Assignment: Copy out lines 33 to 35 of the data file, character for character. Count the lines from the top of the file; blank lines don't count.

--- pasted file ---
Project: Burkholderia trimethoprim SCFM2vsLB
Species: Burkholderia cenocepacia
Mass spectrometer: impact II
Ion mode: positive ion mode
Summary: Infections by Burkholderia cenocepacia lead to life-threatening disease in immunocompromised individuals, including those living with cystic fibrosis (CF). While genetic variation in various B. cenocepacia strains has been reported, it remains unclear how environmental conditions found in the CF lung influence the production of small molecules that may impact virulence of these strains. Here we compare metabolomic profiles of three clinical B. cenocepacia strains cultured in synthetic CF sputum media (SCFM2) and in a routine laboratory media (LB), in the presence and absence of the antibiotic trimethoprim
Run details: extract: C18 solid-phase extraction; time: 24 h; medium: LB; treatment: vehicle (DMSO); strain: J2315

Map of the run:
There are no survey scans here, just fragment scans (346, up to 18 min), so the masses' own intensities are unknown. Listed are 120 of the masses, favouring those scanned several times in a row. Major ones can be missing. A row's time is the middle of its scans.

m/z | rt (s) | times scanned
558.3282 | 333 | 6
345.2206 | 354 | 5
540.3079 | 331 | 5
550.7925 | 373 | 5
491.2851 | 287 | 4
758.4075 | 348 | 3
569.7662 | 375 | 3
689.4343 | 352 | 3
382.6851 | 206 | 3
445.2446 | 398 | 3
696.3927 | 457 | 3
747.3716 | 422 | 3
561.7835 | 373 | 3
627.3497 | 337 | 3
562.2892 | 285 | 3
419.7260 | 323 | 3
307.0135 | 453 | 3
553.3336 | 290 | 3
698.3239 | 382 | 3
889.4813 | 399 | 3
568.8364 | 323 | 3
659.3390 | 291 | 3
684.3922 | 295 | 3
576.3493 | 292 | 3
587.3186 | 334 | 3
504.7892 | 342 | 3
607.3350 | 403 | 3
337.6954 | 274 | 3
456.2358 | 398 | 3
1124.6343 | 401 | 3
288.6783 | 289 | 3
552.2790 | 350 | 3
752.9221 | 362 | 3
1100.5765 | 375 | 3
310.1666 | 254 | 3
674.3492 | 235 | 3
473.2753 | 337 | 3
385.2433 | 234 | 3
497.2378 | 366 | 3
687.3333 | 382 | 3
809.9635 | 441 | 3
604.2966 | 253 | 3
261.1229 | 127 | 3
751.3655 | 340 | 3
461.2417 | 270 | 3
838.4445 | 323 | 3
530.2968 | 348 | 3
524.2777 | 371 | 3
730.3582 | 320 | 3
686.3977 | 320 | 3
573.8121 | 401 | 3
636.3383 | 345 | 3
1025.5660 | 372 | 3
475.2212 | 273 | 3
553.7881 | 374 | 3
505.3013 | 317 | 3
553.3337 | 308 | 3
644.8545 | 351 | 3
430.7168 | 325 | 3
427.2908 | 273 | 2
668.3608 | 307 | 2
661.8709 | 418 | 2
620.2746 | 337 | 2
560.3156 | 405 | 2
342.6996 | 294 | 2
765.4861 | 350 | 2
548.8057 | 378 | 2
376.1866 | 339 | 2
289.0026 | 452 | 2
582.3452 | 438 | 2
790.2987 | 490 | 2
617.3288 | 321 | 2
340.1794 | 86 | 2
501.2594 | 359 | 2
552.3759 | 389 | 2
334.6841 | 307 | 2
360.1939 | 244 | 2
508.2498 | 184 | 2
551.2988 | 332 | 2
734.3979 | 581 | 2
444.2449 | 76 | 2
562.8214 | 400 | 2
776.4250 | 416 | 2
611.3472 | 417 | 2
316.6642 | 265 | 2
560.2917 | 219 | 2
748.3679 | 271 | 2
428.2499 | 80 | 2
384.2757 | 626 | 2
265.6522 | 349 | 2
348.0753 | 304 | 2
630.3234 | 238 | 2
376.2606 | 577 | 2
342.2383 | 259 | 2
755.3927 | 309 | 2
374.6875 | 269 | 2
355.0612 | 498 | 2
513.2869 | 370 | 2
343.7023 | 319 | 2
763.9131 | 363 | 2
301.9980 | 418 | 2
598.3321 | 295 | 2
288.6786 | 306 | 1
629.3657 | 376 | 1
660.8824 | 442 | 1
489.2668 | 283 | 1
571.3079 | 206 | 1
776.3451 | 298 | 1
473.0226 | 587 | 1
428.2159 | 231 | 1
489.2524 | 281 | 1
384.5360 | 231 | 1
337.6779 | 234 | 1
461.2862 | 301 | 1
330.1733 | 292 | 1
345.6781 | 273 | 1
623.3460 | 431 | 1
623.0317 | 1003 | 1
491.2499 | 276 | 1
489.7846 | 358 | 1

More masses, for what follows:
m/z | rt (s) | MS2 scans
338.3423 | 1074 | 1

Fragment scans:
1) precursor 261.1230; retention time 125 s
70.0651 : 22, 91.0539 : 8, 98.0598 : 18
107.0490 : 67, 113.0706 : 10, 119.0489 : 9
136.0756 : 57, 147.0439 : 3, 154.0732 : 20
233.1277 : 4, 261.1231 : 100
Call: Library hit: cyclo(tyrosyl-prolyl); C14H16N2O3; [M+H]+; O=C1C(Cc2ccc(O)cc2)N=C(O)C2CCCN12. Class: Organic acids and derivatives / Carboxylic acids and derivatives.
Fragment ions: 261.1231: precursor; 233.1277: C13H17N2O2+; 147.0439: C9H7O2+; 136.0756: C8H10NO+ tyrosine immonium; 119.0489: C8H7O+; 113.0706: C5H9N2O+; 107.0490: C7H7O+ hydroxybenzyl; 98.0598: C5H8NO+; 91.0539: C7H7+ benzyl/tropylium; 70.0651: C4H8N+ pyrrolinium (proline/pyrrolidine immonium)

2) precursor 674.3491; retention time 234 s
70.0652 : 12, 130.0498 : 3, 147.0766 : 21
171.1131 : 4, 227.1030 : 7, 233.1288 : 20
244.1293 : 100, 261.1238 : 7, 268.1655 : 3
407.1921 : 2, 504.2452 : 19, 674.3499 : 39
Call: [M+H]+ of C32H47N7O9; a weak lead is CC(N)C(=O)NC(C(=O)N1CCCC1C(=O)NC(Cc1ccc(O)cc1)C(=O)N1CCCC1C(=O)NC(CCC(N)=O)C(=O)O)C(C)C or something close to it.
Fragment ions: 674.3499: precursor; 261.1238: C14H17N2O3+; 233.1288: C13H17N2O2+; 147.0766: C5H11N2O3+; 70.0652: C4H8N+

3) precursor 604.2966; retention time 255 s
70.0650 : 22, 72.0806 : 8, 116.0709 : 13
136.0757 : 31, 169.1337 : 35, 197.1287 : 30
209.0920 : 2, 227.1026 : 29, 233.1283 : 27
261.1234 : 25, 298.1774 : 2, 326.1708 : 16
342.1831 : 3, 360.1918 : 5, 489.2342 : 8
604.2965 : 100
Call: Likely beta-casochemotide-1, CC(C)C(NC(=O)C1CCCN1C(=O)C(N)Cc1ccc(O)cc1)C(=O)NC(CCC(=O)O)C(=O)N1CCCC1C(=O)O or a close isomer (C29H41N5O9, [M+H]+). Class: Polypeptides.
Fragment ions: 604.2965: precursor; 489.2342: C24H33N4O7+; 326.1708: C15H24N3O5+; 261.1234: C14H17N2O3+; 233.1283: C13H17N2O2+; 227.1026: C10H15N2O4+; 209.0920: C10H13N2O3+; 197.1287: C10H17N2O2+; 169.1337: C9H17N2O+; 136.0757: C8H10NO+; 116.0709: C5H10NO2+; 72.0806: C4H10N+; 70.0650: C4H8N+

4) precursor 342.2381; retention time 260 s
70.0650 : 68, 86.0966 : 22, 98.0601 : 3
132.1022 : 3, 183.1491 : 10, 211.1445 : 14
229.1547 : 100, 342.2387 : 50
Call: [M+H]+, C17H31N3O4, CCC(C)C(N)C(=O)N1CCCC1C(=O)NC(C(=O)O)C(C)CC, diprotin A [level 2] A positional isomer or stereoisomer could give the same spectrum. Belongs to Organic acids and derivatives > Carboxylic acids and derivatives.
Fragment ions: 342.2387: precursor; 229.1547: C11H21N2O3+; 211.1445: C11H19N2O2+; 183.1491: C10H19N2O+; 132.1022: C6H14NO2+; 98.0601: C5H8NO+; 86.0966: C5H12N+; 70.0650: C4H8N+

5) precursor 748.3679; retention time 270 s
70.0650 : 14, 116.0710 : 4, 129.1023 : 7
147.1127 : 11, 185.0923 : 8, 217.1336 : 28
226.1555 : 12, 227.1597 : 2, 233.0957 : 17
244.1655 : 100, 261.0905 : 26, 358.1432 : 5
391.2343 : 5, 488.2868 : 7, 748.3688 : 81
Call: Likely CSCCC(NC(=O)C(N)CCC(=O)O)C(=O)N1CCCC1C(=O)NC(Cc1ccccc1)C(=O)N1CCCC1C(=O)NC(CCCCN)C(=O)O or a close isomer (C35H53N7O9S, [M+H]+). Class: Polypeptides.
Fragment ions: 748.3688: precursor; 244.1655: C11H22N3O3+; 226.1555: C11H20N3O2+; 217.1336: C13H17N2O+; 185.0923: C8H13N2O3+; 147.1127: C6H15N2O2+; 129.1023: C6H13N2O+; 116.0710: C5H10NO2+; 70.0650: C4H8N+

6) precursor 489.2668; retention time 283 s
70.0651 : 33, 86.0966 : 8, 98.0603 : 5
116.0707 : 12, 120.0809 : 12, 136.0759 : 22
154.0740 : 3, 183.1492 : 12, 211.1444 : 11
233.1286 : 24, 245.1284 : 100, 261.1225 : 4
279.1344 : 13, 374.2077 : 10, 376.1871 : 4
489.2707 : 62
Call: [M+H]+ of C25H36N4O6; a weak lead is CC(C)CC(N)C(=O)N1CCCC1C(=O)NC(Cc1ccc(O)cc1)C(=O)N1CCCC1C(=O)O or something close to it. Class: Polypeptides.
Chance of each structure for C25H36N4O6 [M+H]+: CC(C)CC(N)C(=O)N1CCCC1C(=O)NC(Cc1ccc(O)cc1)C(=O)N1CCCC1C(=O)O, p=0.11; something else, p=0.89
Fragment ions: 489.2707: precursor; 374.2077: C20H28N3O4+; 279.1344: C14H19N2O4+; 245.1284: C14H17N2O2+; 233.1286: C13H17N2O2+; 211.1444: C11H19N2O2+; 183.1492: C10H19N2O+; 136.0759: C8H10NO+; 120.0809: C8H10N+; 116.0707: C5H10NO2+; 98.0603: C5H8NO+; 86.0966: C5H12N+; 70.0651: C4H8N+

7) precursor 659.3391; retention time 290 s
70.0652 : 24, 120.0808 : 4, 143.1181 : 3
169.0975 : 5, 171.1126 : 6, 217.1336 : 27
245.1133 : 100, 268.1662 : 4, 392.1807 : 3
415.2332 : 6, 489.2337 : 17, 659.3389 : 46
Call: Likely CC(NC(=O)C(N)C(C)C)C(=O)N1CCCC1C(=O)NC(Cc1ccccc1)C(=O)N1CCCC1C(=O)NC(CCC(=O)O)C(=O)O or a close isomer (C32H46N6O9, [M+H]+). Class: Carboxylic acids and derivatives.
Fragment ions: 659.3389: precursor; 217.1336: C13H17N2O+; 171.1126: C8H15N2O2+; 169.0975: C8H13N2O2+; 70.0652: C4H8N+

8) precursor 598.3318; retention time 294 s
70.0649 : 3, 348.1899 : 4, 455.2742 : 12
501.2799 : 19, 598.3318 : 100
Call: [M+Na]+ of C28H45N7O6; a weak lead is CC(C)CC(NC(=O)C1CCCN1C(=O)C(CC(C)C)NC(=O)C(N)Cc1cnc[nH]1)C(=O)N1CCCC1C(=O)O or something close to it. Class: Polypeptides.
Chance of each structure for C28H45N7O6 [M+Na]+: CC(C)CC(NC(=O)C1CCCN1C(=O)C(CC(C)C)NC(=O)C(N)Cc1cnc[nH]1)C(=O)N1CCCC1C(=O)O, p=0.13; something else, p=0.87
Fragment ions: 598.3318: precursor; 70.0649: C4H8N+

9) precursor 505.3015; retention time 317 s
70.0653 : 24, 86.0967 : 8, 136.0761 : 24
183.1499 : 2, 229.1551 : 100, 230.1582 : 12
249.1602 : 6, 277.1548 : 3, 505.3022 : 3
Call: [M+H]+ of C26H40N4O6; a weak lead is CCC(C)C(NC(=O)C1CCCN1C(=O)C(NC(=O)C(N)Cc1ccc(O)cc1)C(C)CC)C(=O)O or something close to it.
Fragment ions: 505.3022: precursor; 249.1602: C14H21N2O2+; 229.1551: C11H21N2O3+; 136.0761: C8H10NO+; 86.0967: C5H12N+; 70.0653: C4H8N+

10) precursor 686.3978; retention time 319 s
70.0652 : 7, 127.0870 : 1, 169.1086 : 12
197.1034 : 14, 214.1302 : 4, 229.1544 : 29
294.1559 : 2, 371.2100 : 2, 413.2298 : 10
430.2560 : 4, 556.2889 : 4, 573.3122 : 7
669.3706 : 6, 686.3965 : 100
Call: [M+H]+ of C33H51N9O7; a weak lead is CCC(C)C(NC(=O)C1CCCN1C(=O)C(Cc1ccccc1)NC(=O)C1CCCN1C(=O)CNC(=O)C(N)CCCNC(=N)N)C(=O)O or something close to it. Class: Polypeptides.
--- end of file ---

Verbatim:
576.3493 | 292 | 3
587.3186 | 334 | 3
504.7892 | 342 | 3